Statcast recently released their newest toy: Infield Outs Above Average (IOAA), and it has not disappointed. Designed by sabermetrics legend Tom Tango and the MLB Advanced Media (MLBAM) staff, IOAA is a major development for defensive metrics, finally eliminating the biggest hurdle for quantifying infield defense – positioning. For an in-depth discussion on IOAA from MLB’s Mike Petriello and Tom Tango himself, check out the most recent Statcast Podcast. For an easy-to-read breakdown, check out Mike Petriello’s article on MLB.com. For a thorough breakdown of both IOAA and the history defensive metrics, Tango’s 21-page thesis on his website is the best resource available (seriously, take the time to read this – it will make you smarter).
Previously, defensive metrics have usually eliminated shifted plays entirely since they weren’t able to accurately account for positioning. The problem with this is that teams are shifting more than ever before. Per Statcast, we actually saw the 2019 Dodgers become the first team to shift 50% of the time, so it’s obviously difficult to accurately measure defensive value if half of our sample is eliminated.
Note: Fielding Bible’s updated DRS metric has also made major strides in this area, using their new PART system to eliminate positioning from their formula. This is another fantastic resource for infield defense.
So, how does this thing work?
For a much more thorough description, use the resources above. If you don’t care to do that and would instead prefer to see a quick/subpar description from yours truly, IOAA uses three “action points” to estimate the defender’s probability of success. The three action points are:
- The fielder arriving at the ball (a.k.a. the “intercept point”)
- The fielder retrieving the ball cleanly
- The race to the bag (on ground balls) – the probability of the ball beating the runner to the base given the distance of the fielder from the base and the speed of the runner
This system is extremely intuitive, so it doesn’t take any special skill set to be able to understand how it works since it’s mostly built around distance and time. Basically, Statcast freezes the play at each action point and asks “what percentage of the time is this type of play converted into an out?” These probabilities are then multiplied together to get the “estimated success rate” of that particular play, and the fielder is credited (or debited) accordingly. So, if Fernando Tatis Jr. converts a play with a 10% estimated success rate into an out, he is credited with 0.9 outs. If he doesn’t make that play, he is debited 0.1 outs. Pretty straightforward, right? This is referred to by Tango as the “distance/time intercept model”. There’s obviously more to it than that and you should absolutely read about the construction of this metric from the folks who designed it, but that’s the basic concept of IOAA.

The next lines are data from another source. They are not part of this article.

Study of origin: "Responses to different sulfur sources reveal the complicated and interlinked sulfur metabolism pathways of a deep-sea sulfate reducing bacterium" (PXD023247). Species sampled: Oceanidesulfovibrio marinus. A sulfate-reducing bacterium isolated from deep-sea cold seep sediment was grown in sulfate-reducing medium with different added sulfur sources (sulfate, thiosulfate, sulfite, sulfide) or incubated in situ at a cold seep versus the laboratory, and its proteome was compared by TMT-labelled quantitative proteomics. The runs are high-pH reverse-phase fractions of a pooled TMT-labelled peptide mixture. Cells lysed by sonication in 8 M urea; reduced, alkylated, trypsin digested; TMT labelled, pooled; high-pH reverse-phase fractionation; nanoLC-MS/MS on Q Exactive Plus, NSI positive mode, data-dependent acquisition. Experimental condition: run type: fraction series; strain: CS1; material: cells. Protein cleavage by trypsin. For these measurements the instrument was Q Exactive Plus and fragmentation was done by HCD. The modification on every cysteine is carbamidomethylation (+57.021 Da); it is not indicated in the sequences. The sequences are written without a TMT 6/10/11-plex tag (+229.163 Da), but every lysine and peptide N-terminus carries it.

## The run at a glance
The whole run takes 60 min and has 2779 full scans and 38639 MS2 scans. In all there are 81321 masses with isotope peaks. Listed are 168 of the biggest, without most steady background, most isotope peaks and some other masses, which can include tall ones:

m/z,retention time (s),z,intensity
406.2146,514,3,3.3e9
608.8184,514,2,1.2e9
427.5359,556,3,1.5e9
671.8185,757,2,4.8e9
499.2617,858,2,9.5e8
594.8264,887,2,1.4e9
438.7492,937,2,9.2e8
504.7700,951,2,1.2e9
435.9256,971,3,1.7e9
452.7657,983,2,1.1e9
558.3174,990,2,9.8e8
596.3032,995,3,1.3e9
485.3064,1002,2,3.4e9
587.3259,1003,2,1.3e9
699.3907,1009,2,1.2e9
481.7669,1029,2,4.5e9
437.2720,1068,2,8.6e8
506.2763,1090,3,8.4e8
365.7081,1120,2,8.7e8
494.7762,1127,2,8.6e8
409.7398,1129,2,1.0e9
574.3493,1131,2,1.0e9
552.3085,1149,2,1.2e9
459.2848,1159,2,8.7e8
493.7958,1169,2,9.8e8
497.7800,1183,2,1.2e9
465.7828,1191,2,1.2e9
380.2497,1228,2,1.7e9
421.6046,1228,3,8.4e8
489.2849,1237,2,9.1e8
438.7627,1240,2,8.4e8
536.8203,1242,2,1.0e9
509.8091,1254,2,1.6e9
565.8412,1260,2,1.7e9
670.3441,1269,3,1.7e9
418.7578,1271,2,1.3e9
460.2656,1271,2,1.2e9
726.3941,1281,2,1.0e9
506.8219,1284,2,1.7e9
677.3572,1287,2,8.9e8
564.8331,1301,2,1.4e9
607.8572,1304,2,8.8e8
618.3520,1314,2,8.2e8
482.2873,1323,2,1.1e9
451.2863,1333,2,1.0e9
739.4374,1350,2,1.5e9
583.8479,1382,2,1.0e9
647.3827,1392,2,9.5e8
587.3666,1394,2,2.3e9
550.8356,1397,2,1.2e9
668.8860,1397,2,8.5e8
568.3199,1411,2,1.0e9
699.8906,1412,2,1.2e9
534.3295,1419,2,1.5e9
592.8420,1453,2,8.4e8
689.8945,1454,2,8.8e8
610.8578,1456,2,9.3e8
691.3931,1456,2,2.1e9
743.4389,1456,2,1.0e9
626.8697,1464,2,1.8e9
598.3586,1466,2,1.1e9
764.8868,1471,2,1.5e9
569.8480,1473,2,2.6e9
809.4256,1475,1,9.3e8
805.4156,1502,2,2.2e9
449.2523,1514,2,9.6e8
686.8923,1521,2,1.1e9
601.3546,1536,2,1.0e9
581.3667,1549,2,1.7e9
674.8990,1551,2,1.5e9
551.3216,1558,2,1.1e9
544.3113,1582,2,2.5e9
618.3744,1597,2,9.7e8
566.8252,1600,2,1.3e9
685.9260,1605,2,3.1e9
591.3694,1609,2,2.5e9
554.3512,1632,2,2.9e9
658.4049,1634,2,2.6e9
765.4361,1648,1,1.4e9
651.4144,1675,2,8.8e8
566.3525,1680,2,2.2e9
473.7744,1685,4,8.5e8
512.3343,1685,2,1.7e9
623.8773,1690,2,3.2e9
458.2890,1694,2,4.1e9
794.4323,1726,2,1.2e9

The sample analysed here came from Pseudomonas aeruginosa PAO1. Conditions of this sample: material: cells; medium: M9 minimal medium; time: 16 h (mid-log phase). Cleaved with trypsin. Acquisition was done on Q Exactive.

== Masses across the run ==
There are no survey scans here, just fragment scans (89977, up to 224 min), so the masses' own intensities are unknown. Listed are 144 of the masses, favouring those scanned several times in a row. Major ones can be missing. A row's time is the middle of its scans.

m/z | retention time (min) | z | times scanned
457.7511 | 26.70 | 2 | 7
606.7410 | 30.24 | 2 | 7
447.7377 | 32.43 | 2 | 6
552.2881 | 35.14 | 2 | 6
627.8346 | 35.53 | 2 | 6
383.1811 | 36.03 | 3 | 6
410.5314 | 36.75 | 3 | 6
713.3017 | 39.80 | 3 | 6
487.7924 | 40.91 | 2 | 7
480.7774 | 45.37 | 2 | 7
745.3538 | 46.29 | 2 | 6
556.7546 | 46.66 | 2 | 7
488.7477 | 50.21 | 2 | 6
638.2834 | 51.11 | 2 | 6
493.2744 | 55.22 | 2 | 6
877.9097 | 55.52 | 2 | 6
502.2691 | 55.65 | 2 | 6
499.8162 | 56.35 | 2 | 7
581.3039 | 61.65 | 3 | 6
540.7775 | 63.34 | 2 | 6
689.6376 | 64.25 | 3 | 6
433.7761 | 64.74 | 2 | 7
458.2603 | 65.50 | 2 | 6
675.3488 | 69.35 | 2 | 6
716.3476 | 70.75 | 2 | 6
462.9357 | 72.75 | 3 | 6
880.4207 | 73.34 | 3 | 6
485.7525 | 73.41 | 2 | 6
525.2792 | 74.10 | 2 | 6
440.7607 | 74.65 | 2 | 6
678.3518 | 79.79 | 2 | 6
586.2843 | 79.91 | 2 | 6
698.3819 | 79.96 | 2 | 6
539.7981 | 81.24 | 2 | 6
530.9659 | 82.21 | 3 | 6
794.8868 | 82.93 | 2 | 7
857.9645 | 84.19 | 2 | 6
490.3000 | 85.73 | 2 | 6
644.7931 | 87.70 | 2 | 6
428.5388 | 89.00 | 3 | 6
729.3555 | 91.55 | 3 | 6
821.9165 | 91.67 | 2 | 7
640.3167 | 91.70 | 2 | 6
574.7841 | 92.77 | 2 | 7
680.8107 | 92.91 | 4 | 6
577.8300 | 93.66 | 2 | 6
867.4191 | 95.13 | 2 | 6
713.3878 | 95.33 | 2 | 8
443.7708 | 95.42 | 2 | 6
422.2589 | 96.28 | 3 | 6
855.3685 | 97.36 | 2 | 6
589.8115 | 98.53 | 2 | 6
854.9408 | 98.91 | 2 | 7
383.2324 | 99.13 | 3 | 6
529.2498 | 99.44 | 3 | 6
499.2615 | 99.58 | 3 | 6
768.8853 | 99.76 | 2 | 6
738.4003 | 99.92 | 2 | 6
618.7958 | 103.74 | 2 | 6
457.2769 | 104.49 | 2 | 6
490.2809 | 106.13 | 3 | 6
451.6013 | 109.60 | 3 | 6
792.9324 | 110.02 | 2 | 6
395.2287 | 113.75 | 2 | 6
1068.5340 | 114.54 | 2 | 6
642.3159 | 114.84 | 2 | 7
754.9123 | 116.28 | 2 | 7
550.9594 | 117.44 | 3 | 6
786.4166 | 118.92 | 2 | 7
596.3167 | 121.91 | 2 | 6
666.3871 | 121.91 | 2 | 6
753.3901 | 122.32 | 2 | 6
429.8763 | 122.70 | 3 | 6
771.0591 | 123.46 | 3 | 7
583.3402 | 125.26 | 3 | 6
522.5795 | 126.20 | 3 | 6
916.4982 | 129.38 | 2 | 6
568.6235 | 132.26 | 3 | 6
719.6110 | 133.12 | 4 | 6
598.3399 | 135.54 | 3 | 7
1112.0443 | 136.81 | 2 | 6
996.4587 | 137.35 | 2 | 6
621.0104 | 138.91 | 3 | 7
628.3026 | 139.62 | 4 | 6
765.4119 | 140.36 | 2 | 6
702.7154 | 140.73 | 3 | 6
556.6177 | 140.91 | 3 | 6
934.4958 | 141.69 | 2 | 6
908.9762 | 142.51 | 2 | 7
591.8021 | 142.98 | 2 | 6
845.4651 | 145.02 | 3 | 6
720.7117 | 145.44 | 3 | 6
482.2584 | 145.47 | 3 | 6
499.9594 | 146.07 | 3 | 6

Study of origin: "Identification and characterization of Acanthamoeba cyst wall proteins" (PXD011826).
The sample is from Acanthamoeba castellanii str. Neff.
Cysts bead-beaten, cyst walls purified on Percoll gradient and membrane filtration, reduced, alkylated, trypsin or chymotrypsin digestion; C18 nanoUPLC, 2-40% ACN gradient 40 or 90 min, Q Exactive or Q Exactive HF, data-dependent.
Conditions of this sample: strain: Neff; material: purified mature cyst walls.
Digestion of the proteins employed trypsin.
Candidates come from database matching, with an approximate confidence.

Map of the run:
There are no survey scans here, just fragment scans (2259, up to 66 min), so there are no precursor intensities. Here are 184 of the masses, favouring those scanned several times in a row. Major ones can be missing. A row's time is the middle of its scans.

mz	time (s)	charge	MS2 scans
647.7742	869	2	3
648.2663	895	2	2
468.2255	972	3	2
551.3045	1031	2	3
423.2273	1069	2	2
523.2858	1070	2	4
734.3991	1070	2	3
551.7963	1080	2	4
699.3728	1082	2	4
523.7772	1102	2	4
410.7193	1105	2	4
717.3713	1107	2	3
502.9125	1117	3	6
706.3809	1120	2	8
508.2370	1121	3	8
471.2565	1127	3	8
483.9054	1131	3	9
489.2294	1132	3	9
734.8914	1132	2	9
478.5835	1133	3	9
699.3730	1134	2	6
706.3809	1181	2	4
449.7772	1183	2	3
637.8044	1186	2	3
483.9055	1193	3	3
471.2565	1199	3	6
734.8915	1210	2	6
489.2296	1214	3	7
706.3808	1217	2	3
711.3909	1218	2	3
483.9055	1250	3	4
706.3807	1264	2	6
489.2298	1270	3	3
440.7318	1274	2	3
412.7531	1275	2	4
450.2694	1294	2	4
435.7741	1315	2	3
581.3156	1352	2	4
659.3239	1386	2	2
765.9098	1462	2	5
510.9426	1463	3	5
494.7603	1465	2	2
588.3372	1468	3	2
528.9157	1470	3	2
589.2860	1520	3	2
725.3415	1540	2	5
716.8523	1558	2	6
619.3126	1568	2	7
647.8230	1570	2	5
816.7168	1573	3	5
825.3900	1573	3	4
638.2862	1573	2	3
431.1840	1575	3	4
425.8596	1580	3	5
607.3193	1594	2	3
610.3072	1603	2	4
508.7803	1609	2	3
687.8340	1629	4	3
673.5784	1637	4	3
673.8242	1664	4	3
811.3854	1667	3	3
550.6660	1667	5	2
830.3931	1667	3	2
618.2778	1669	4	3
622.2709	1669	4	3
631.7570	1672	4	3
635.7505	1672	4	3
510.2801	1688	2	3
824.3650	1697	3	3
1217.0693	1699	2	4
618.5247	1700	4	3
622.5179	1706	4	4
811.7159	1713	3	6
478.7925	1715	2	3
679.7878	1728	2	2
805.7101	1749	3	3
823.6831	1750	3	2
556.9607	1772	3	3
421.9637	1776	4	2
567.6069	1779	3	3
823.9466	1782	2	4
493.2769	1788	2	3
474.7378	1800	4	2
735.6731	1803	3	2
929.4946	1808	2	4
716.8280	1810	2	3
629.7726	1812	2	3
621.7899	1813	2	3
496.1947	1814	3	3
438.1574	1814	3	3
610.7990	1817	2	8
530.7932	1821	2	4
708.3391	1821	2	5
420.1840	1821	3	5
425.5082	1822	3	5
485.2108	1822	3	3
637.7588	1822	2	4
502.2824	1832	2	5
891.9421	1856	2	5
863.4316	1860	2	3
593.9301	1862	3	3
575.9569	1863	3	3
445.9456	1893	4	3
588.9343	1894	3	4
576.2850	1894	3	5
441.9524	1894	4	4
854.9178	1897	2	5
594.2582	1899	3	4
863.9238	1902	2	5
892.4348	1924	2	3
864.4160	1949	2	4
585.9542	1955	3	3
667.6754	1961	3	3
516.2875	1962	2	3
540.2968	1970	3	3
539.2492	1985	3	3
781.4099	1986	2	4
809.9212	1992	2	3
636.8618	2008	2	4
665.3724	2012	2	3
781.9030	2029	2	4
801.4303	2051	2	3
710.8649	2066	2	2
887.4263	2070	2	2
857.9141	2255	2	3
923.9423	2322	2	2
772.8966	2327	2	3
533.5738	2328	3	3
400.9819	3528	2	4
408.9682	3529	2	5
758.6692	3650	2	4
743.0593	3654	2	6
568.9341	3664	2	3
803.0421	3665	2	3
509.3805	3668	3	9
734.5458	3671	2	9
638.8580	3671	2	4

How do the Padres stack up according to IOAA?
The 2019 Padres were, um… bad. The Padres finished with a combined total of -23 IOAA, which was dead last in baseball. Of course, some fielders were better than others, as shown in the table below. The current data available goes back through the 2017 season, and the Pads were actually pretty good in 2018, but since the Padres did not have Machado, Tatis Jr. or Jurickson Profar prior to last season the table only includes 2019 numbers (Profar had -3 IOAA in Oakland). You’ll immediately notice that a particular middle infielder struggled mightily in 2019, but it’s important to provide some context, so the rest of this article will be dedicated to a closer look at our favorite shortstop.
Here’s the part you were waiting for – Fernando Tatis Jr.
If you’ve paid any attention whatsoever to IOAA thus far, you’ve likely heard that Fernando Tatis Jr. was absolutely atrocious in 2019. He finished with -13 IOAA, which is very bad, especially given that he managed to accumulate this total in only a half-season. Tatis Jr. had an estimated success rate of 88%, meaning an average player would’ve converted roughly 88% of the total opportunities into outs, while Tatis Jr. converted only 83% of opportunities into outs. This was mostly due to errors, as he had 14 throwing errors and only four fielding errors. But as always, no single number is going to tell the whole story, so we’re going to take a deeper look at this.